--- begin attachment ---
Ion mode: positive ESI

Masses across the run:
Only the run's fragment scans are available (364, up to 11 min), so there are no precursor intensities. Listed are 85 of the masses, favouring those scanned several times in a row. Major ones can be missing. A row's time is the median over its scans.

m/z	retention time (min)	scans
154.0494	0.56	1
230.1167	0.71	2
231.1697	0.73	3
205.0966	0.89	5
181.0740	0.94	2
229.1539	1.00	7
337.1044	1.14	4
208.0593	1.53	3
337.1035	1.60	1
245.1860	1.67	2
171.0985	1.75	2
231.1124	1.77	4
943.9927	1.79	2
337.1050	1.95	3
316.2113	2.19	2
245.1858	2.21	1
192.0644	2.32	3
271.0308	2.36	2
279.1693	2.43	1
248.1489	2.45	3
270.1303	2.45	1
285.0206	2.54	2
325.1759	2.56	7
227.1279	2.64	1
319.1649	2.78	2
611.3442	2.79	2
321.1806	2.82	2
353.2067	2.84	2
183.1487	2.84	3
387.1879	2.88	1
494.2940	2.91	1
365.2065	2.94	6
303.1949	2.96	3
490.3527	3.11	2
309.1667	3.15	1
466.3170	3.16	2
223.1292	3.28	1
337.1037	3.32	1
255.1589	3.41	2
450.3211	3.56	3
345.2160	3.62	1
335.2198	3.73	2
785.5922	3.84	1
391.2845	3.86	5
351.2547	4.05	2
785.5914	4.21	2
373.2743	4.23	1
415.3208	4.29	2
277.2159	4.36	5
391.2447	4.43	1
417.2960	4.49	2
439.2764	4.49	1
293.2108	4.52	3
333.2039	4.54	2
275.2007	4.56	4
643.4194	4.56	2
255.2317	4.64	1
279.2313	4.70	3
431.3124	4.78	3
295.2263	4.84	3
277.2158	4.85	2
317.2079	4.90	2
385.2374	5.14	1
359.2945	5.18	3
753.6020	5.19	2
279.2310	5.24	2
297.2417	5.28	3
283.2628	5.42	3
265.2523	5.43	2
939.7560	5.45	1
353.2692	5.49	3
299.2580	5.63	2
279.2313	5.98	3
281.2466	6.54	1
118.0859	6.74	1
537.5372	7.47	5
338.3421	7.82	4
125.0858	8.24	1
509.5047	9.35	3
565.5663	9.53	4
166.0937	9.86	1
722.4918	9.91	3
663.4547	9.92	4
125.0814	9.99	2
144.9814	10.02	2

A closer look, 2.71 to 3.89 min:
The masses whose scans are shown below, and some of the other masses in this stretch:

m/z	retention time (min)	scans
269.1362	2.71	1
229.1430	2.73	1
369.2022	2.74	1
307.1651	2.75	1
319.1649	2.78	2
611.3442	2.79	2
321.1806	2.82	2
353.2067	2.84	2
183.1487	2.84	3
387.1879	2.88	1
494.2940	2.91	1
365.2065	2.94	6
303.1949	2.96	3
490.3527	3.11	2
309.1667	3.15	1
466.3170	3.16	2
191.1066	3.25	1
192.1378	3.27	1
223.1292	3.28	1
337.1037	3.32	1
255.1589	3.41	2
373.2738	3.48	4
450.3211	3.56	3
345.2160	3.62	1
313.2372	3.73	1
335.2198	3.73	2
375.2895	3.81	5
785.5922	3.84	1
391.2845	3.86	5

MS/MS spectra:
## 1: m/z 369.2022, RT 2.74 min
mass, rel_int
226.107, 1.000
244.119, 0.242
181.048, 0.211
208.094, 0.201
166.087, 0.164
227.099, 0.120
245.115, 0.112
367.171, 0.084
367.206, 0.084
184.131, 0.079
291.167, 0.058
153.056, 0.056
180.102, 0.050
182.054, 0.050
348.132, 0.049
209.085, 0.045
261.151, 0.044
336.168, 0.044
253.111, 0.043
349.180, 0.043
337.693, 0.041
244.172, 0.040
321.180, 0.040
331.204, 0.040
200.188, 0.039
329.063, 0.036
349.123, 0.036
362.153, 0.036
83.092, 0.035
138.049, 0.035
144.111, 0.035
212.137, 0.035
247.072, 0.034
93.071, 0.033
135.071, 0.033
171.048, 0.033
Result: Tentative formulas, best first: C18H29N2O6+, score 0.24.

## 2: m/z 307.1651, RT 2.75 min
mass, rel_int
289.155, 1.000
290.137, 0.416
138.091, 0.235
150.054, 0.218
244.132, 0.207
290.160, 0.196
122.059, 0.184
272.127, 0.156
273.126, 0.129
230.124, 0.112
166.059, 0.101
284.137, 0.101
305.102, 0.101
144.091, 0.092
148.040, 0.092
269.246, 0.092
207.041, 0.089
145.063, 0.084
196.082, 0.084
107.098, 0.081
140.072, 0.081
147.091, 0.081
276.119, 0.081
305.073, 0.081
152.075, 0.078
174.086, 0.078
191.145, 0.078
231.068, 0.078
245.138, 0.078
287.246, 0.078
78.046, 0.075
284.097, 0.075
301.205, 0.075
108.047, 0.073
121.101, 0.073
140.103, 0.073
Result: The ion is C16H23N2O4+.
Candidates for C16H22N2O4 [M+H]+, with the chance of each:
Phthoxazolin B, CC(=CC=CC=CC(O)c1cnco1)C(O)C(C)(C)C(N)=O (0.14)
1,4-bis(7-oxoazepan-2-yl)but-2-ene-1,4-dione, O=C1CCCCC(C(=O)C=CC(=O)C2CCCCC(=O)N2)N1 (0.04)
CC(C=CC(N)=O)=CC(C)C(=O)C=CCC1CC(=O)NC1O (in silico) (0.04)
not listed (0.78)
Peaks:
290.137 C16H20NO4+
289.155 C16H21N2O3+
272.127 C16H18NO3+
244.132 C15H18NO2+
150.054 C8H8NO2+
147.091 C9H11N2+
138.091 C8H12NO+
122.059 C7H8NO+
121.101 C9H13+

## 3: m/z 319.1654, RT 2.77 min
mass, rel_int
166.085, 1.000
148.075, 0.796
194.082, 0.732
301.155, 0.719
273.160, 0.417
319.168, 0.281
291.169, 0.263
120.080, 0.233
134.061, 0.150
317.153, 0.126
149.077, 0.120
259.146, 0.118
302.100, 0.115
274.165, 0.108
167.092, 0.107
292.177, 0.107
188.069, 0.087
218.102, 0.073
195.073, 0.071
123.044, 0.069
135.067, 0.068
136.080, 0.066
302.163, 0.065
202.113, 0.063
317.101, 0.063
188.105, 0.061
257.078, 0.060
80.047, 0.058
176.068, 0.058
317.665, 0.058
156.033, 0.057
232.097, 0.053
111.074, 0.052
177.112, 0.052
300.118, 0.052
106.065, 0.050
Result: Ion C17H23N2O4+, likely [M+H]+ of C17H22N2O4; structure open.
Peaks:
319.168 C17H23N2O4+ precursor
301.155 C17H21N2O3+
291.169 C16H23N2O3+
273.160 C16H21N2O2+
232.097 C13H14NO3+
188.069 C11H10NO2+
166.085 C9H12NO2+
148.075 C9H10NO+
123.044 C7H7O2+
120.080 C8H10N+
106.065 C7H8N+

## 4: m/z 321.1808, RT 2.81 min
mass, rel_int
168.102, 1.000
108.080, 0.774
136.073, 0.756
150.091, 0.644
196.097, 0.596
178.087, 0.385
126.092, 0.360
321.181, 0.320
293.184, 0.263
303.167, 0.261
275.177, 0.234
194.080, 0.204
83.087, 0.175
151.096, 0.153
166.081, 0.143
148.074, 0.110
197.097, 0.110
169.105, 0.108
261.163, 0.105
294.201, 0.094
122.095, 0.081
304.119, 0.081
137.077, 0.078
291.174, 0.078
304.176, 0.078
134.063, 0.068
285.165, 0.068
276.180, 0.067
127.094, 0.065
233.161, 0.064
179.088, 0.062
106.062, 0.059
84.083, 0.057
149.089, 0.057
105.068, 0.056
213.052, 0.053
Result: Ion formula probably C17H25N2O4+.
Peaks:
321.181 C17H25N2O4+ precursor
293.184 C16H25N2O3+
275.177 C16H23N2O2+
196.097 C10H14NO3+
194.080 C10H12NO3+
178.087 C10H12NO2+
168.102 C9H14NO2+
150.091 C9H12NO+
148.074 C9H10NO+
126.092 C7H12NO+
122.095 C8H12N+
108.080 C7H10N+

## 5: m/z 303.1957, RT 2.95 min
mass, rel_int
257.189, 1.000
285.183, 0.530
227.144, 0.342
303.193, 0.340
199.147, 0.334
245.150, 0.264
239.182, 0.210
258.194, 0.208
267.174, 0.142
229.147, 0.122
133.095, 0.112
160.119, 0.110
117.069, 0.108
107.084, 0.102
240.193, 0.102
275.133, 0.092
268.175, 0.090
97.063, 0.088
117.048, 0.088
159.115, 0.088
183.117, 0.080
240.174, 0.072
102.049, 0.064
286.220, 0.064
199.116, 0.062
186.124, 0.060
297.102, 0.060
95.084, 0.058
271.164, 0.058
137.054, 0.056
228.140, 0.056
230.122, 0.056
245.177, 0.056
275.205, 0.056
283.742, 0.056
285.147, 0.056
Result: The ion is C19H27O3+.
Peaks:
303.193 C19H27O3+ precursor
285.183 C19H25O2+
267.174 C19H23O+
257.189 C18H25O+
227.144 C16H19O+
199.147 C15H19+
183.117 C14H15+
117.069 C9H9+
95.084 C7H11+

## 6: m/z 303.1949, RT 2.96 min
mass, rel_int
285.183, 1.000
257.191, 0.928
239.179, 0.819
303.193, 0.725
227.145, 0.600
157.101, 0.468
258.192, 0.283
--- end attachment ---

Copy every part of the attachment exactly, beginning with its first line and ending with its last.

Ion mode: positive ESI

Masses across the run:
Only the run's fragment scans are available (364, up to 11 min), so there are no precursor intensities. Listed are 85 of the masses, favouring those scanned several times in a row. Major ones can be missing. A row's time is the median over its scans.

m/z	retention time (min)	scans
154.0494	0.56	1
230.1167	0.71	2
231.1697	0.73	3
205.0966	0.89	5
181.0740	0.94	2
229.1539	1.00	7
337.1044	1.14	4
208.0593	1.53	3
337.1035	1.60	1
245.1860	1.67	2
171.0985	1.75	2
231.1124	1.77	4
943.9927	1.79	2
337.1050	1.95	3
316.2113	2.19	2
245.1858	2.21	1
192.0644	2.32	3
271.0308	2.36	2
279.1693	2.43	1
248.1489	2.45	3
270.1303	2.45	1
285.0206	2.54	2
325.1759	2.56	7
227.1279	2.64	1
319.1649	2.78	2
611.3442	2.79	2
321.1806	2.82	2
353.2067	2.84	2
183.1487	2.84	3
387.1879	2.88	1
494.2940	2.91	1
365.2065	2.94	6
303.1949	2.96	3
490.3527	3.11	2
309.1667	3.15	1
466.3170	3.16	2
223.1292	3.28	1
337.1037	3.32	1
255.1589	3.41	2
450.3211	3.56	3
345.2160	3.62	1
335.2198	3.73	2
785.5922	3.84	1
391.2845	3.86	5
351.2547	4.05	2
785.5914	4.21	2
373.2743	4.23	1
415.3208	4.29	2
277.2159	4.36	5
391.2447	4.43	1
417.2960	4.49	2
439.2764	4.49	1
293.2108	4.52	3
333.2039	4.54	2
275.2007	4.56	4
643.4194	4.56	2
255.2317	4.64	1
279.2313	4.70	3
431.3124	4.78	3
295.2263	4.84	3
277.2158	4.85	2
317.2079	4.90	2
385.2374	5.14	1
359.2945	5.18	3
753.6020	5.19	2
279.2310	5.24	2
297.2417	5.28	3
283.2628	5.42	3
265.2523	5.43	2
939.7560	5.45	1
353.2692	5.49	3
299.2580	5.63	2
279.2313	5.98	3
281.2466	6.54	1
118.0859	6.74	1
537.5372	7.47	5
338.3421	7.82	4
125.0858	8.24	1
509.5047	9.35	3
565.5663	9.53	4
166.0937	9.86	1
722.4918	9.91	3
663.4547	9.92	4
125.0814	9.99	2
144.9814	10.02	2

A closer look, 2.71 to 3.89 min:
The masses whose scans are shown below, and some of the other masses in this stretch:

m/z	retention time (min)	scans
269.1362	2.71	1
229.1430	2.73	1
369.2022	2.74	1
307.1651	2.75	1
319.1649	2.78	2
611.3442	2.79	2
321.1806	2.82	2
353.2067	2.84	2
183.1487	2.84	3
387.1879	2.88	1
494.2940	2.91	1
365.2065	2.94	6
303.1949	2.96	3
490.3527	3.11	2
309.1667	3.15	1
466.3170	3.16	2
191.1066	3.25	1
192.1378	3.27	1
223.1292	3.28	1
337.1037	3.32	1
255.1589	3.41	2
373.2738	3.48	4
450.3211	3.56	3
345.2160	3.62	1
313.2372	3.73	1
335.2198	3.73	2
375.2895	3.81	5
785.5922	3.84	1
391.2845	3.86	5

MS/MS spectra:
## 1: m/z 369.2022, RT 2.74 min
mass, rel_int
226.107, 1.000
244.119, 0.242
181.048, 0.211
208.094, 0.201
166.087, 0.164
227.099, 0.120
245.115, 0.112
367.171, 0.084
367.206, 0.084
184.131, 0.079
291.167, 0.058
153.056, 0.056
180.102, 0.050
182.054, 0.050
348.132, 0.049
209.085, 0.045
261.151, 0.044
336.168, 0.044
253.111, 0.043
349.180, 0.043
337.693, 0.041
244.172, 0.040
321.180, 0.040
331.204, 0.040
200.188, 0.039
329.063, 0.036
349.123, 0.036
362.153, 0.036
83.092, 0.035
138.049, 0.035
144.111, 0.035
212.137, 0.035
247.072, 0.034
93.071, 0.033
135.071, 0.033
171.048, 0.033
Result: Tentative formulas, best first: C18H29N2O6+, score 0.24.

## 2: m/z 307.1651, RT 2.75 min
mass, rel_int
289.155, 1.000
290.137, 0.416
138.091, 0.235
150.054, 0.218
244.132, 0.207
290.160, 0.196
122.059, 0.184
272.127, 0.156
273.126, 0.129
230.124, 0.112
166.059, 0.101
284.137, 0.101
305.102, 0.101
144.091, 0.092
148.040, 0.092
269.246, 0.092
207.041, 0.089
145.063, 0.084
196.082, 0.084
107.098, 0.081
140.072, 0.081
147.091, 0.081
276.119, 0.081
305.073, 0.081
152.075, 0.078
174.086, 0.078
191.145, 0.078
231.068, 0.078
245.138, 0.078
287.246, 0.078
78.046, 0.075
284.097, 0.075
301.205, 0.075
108.047, 0.073
121.101, 0.073
140.103, 0.073
Result: The ion is C16H23N2O4+.
Candidates for C16H22N2O4 [M+H]+, with the chance of each:
Phthoxazolin B, CC(=CC=CC=CC(O)c1cnco1)C(O)C(C)(C)C(N)=O (0.14)
1,4-bis(7-oxoazepan-2-yl)but-2-ene-1,4-dione, O=C1CCCCC(C(=O)C=CC(=O)C2CCCCC(=O)N2)N1 (0.04)
CC(C=CC(N)=O)=CC(C)C(=O)C=CCC1CC(=O)NC1O (in silico) (0.04)
not listed (0.78)
Peaks:
290.137 C16H20NO4+
289.155 C16H21N2O3+
272.127 C16H18NO3+
244.132 C15H18NO2+
150.054 C8H8NO2+
147.091 C9H11N2+
138.091 C8H12NO+
122.059 C7H8NO+
121.101 C9H13+

## 3: m/z 319.1654, RT 2.77 min
mass, rel_int
166.085, 1.000
148.075, 0.796
194.082, 0.732
301.155, 0.719
273.160, 0.417
319.168, 0.281
291.169, 0.263
120.080, 0.233
134.061, 0.150
317.153, 0.126
149.077, 0.120
259.146, 0.118
302.100, 0.115
274.165, 0.108
167.092, 0.107
292.177, 0.107
188.069, 0.087
218.102, 0.073
195.073, 0.071
123.044, 0.069
135.067, 0.068
136.080, 0.066
302.163, 0.065
202.113, 0.063
317.101, 0.063
188.105, 0.061
257.078, 0.060
80.047, 0.058
176.068, 0.058
317.665, 0.058
156.033, 0.057
232.097, 0.053
111.074, 0.052
177.112, 0.052
300.118, 0.052
106.065, 0.050
Result: Ion C17H23N2O4+, likely [M+H]+ of C17H22N2O4; structure open.
Peaks:
319.168 C17H23N2O4+ precursor
301.155 C17H21N2O3+
291.169 C16H23N2O3+
273.160 C16H21N2O2+
232.097 C13H14NO3+
188.069 C11H10NO2+
166.085 C9H12NO2+
148.075 C9H10NO+
123.044 C7H7O2+
120.080 C8H10N+
106.065 C7H8N+

## 4: m/z 321.1808, RT 2.81 min
mass, rel_int
168.102, 1.000
108.080, 0.774
136.073, 0.756
150.091, 0.644
196.097, 0.596
178.087, 0.385
126.092, 0.360
321.181, 0.320
293.184, 0.263
303.167, 0.261
275.177, 0.234
194.080, 0.204
83.087, 0.175
151.096, 0.153
166.081, 0.143
148.074, 0.110
197.097, 0.110
169.105, 0.108
261.163, 0.105
294.201, 0.094
122.095, 0.081
304.119, 0.081
137.077, 0.078
291.174, 0.078
304.176, 0.078
134.063, 0.068
285.165, 0.068
276.180, 0.067
127.094, 0.065
233.161, 0.064
179.088, 0.062
106.062, 0.059
84.083, 0.057
149.089, 0.057
105.068, 0.056
213.052, 0.053
Result: Ion formula probably C17H25N2O4+.
Peaks:
321.181 C17H25N2O4+ precursor
293.184 C16H25N2O3+
275.177 C16H23N2O2+
196.097 C10H14NO3+
194.080 C10H12NO3+
178.087 C10H12NO2+
168.102 C9H14NO2+
150.091 C9H12NO+
148.074 C9H10NO+
126.092 C7H12NO+
122.095 C8H12N+
108.080 C7H10N+

## 5: m/z 303.1957, RT 2.95 min
mass, rel_int
257.189, 1.000
285.183, 0.530
227.144, 0.342
303.193, 0.340
199.147, 0.334
245.150, 0.264
239.182, 0.210
258.194, 0.208
267.174, 0.142
229.147, 0.122
133.095, 0.112
160.119, 0.110
117.069, 0.108
107.084, 0.102
240.193, 0.102
275.133, 0.092
268.175, 0.090
97.063, 0.088
117.048, 0.088
159.115, 0.088
183.117, 0.080
240.174, 0.072
102.049, 0.064
286.220, 0.064
199.116, 0.062
186.124, 0.060
297.102, 0.060
95.084, 0.058
271.164, 0.058
137.054, 0.056
228.140, 0.056
230.122, 0.056
245.177, 0.056
275.205, 0.056
283.742, 0.056
285.147, 0.056
Result: The ion is C19H27O3+.
Peaks:
303.193 C19H27O3+ precursor
285.183 C19H25O2+
267.174 C19H23O+
257.189 C18H25O+
227.144 C16H19O+
199.147 C15H19+
183.117 C14H15+
117.069 C9H9+
95.084 C7H11+

## 6: m/z 303.1949, RT 2.96 min
mass, rel_int
285.183, 1.000
257.191, 0.928
239.179, 0.819
303.193, 0.725
227.145, 0.600
157.101, 0.468
258.192, 0.283